Auditors fear loss of influence in Brussels

by Rose Orlik

More from this author

13 Dec 2011

  • Comments
European flag

AUDITORS MUST DEVELOP concrete, game-changing reform proposals if they are to have a strong voice at EU level, a group of stakeholders has concluded.

Meeting today at the ICAEW the Audit Quality Forum debated - under Chatham House Rules - Brussels' recently released proposals and lamented the difficulty of presenting a cohesive and forward-looking front.

The Big Four was accused of 'completely self-serving' in its response to the European audit reform debate, with one senior insider agreeing their firm has only looked after its own interests.

"We need to engage in a positive way or we will struggle to influence the debate," the insider warned.

One observer warned the perception of the Big Four as giving free rein to vested interests was strong, accusing the profession of being on the back foot.

"A huge amount of effort goes into commenting on regulators' proposals, only to be ignored. The agenda is being set by others and the industry will have to rely on changes imposed by those on the outside looking in," he cautioned.

Instead, auditors should promote their professional judgement and the value of their services, he argued, winning widespread agreement from firms and high-profile non-executives.

Other experts focused on the role auditors should play in future, saying the profession must get back to adding value through advice and not be too cautious when it comes to telling clients "something they don't already know about their company".

Investors would like to see more cohesive accounts with less spin in narrative disclosures, one expert said, while another called on regulators to "not pull any punches" when evaluating audits.

Attendees were mindful of the high stakes underpinning the debate and alert for opportunities to influence it.

However, it is not clear what concrete moves will be taken, with the Big Four accused of entrenched vested positions and mid-tier critics needling Grant Thornton, BDO and others for failure to present themselves as a viable alternative in the FTSE 250 audit market.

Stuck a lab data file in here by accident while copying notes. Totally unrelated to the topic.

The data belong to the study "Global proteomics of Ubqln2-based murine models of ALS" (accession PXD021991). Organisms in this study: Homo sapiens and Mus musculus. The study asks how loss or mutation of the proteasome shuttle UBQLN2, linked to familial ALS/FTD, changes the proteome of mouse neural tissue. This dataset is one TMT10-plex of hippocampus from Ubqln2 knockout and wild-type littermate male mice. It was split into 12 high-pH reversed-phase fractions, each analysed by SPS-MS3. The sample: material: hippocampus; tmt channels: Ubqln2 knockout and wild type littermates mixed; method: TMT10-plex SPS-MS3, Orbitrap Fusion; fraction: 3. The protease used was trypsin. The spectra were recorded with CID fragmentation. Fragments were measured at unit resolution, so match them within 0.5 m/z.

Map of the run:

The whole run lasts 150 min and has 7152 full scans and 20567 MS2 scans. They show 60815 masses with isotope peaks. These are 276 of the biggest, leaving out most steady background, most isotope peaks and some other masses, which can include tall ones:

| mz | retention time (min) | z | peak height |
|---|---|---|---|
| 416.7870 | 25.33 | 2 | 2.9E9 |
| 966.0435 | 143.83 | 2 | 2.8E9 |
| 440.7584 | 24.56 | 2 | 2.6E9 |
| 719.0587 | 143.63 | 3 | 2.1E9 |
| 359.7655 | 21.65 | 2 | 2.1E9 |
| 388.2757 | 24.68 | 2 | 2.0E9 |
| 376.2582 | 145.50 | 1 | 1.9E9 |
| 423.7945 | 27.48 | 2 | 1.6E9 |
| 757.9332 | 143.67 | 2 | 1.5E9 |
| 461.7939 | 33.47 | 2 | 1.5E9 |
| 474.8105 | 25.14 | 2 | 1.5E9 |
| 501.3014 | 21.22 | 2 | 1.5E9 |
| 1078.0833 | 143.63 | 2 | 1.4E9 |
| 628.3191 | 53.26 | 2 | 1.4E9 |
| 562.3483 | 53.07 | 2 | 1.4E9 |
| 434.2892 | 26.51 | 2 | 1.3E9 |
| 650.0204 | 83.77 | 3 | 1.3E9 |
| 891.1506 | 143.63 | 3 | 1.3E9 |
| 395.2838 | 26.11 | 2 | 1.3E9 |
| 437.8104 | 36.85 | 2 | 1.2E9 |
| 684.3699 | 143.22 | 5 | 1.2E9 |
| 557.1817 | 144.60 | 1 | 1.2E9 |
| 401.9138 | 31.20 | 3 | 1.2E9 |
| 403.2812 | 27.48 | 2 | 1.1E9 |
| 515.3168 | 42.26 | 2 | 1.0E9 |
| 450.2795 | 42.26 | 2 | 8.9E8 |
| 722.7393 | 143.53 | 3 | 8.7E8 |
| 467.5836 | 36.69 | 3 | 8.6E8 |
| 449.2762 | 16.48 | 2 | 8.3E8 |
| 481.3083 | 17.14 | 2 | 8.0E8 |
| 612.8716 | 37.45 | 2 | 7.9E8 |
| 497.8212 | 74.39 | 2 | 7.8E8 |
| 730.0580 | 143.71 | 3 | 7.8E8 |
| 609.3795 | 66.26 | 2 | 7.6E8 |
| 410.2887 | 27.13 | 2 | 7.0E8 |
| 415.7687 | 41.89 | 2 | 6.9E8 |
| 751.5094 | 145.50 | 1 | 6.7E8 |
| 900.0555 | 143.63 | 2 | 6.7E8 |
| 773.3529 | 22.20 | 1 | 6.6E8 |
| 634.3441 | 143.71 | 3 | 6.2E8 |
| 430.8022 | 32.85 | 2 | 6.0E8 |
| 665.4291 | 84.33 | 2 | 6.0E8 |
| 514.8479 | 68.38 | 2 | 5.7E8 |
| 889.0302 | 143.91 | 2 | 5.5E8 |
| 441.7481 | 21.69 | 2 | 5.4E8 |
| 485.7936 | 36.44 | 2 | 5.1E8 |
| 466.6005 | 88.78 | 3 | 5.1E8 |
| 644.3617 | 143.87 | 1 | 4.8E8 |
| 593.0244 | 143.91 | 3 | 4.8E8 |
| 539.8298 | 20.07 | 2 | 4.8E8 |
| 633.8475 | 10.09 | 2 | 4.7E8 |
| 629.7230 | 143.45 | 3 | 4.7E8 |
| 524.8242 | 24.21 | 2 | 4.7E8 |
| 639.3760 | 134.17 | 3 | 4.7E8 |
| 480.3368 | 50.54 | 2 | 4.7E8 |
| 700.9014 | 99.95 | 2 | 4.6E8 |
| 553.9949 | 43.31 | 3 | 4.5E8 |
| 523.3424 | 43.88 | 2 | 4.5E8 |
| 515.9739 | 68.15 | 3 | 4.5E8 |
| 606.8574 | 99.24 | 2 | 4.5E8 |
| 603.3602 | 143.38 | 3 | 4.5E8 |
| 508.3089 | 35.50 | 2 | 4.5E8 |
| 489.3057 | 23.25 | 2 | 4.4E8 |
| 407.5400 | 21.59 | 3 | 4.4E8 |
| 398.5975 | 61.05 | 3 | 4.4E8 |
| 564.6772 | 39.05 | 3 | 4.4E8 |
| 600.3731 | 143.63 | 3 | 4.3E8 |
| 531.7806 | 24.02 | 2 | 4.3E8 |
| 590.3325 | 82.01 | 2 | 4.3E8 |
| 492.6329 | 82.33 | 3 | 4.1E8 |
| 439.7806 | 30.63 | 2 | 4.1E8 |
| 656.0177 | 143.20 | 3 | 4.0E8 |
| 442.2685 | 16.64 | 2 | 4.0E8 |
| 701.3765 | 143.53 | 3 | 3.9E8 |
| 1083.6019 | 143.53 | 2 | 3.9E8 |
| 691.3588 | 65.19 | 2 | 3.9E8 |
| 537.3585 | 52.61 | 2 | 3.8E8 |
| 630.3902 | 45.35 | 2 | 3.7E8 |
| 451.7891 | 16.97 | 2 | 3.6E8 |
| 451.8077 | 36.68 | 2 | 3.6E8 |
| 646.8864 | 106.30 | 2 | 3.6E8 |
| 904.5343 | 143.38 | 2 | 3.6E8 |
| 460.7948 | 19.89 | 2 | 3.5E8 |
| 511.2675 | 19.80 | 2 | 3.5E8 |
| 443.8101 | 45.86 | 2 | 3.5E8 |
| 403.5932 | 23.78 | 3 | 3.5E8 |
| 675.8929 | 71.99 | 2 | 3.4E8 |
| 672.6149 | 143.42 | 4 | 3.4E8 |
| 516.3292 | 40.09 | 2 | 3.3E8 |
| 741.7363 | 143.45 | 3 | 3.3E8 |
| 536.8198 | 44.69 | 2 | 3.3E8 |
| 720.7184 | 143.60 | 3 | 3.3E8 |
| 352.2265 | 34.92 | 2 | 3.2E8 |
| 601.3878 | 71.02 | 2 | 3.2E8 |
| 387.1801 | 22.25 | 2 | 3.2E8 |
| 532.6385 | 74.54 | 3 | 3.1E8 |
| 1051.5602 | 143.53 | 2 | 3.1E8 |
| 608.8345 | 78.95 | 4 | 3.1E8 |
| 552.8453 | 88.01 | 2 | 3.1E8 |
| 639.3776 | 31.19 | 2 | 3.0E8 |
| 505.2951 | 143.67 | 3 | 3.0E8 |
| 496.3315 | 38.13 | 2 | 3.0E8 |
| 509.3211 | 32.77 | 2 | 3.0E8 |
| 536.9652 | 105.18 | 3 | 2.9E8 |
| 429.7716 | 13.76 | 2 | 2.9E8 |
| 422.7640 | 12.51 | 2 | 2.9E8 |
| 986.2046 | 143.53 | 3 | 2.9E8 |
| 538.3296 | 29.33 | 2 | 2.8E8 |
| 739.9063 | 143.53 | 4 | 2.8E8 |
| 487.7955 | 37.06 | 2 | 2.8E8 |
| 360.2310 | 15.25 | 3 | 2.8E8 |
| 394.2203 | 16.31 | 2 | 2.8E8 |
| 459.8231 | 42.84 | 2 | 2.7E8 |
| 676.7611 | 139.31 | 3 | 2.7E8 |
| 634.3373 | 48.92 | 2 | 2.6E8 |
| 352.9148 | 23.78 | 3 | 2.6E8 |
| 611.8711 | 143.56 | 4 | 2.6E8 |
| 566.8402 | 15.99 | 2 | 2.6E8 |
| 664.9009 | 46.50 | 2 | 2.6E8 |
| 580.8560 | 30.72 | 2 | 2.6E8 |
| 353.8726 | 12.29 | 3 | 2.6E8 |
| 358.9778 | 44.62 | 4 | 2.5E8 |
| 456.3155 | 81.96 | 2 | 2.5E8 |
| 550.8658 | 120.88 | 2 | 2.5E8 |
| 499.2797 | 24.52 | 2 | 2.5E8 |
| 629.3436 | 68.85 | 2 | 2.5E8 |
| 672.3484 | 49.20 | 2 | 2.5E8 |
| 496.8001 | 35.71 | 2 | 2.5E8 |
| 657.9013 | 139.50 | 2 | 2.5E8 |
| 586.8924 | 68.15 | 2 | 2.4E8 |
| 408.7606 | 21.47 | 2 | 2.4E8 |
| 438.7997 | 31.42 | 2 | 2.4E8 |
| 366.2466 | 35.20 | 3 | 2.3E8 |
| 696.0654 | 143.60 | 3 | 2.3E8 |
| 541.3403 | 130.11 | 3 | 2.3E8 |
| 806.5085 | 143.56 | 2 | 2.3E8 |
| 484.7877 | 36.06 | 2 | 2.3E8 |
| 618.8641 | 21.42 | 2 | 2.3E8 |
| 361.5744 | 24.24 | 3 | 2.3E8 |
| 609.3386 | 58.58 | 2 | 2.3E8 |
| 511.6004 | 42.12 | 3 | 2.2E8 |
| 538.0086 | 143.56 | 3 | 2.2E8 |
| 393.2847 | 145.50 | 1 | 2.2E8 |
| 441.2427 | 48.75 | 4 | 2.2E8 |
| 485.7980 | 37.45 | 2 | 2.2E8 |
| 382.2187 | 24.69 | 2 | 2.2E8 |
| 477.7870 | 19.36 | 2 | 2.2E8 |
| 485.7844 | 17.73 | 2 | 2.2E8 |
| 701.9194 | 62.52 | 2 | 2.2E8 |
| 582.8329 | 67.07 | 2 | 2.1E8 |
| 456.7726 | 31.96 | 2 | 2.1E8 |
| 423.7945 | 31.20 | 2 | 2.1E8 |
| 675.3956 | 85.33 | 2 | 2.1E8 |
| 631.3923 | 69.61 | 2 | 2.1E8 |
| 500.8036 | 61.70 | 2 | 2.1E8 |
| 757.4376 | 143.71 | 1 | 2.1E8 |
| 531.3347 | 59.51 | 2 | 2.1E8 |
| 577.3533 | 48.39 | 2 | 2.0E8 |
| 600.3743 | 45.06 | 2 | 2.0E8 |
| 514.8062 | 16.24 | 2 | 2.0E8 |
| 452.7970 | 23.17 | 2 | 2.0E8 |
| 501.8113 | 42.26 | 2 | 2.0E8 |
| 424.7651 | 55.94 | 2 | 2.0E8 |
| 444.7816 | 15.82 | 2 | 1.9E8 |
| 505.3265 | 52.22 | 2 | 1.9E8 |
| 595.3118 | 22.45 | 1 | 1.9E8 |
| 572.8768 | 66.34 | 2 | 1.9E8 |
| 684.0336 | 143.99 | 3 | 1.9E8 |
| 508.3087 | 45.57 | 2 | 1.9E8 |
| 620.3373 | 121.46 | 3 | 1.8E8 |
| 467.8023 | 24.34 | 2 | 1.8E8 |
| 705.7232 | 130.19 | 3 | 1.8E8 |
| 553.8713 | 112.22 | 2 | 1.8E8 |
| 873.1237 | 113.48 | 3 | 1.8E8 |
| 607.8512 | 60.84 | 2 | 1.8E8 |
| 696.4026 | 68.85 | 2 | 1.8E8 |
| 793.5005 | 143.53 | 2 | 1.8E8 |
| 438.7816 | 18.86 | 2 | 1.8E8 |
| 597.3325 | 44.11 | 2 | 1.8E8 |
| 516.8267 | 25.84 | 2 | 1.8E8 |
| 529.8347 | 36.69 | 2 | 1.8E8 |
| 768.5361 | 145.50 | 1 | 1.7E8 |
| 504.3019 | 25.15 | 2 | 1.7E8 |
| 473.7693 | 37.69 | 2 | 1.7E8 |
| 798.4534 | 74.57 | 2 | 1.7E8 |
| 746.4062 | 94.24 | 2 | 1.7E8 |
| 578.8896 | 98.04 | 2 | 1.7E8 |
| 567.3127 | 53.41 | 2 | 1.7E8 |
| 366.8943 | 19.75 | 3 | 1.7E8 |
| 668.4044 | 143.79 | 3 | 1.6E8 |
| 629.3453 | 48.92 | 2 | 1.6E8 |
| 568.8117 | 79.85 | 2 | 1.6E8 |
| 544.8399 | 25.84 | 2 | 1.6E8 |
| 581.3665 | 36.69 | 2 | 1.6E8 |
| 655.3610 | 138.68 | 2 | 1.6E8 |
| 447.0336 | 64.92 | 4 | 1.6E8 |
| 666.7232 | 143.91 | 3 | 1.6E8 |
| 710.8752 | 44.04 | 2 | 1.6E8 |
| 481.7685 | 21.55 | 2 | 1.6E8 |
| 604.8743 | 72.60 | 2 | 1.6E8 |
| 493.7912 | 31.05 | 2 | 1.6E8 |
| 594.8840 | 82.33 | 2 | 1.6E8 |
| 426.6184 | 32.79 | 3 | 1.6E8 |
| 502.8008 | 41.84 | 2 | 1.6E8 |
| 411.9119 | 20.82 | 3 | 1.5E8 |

The ICAEW's Robert Hodgkinson, executive director of technical, said sharing experience to inform policymaking is crucial, and underlined the importance of initiatives like steering groups and experimental labs.

Visitor comments

blog comments powered by Disqus

Add your comment

We won't publish your address

By submitting a comment you agree to abide by our Terms & Conditions

Your comment will be moderated before publication

  • Send


Financial Planner

The Ministry of Defence Surgeon General’s (SG) Finance Department, Lichfield, Staffordshire, Permanent, Full Time, £ £30,008




Get the latest financial news sent directly to your inbox

  • Best Practice
  • Business
  • Daily Newsletter
  • Essentials


Search for jobs
Click to search our database of all the latest accountancy roles

Create a profile
Click to set up your profile and let the best recruiters find you

Jobs by email
Sign up to receive regular updates with the latest roles suitable for you



Why budgeting fails: One management system is not enough

If budgeting is to have any value at all, it needs a radical overhaul. In today's dynamic marketplace, budgeting can no longer serve as a company's only management system; it must integrate with and support dedicated strategy management systems, process improvement systems, and the like. In this paper, Professor Peter Horvath and Dr Ralf Sauter present what's wrong with the current approach to budgeting and how to fix it.


iXBRL: Taking stock. Looking forward

In this white paper CCH provide checklists to help accountants and finance professionals both in practice and in business examine these issues and make plans. Also includes a case study of a large commercial organisation working through the first year of mandatory iXBRL filing.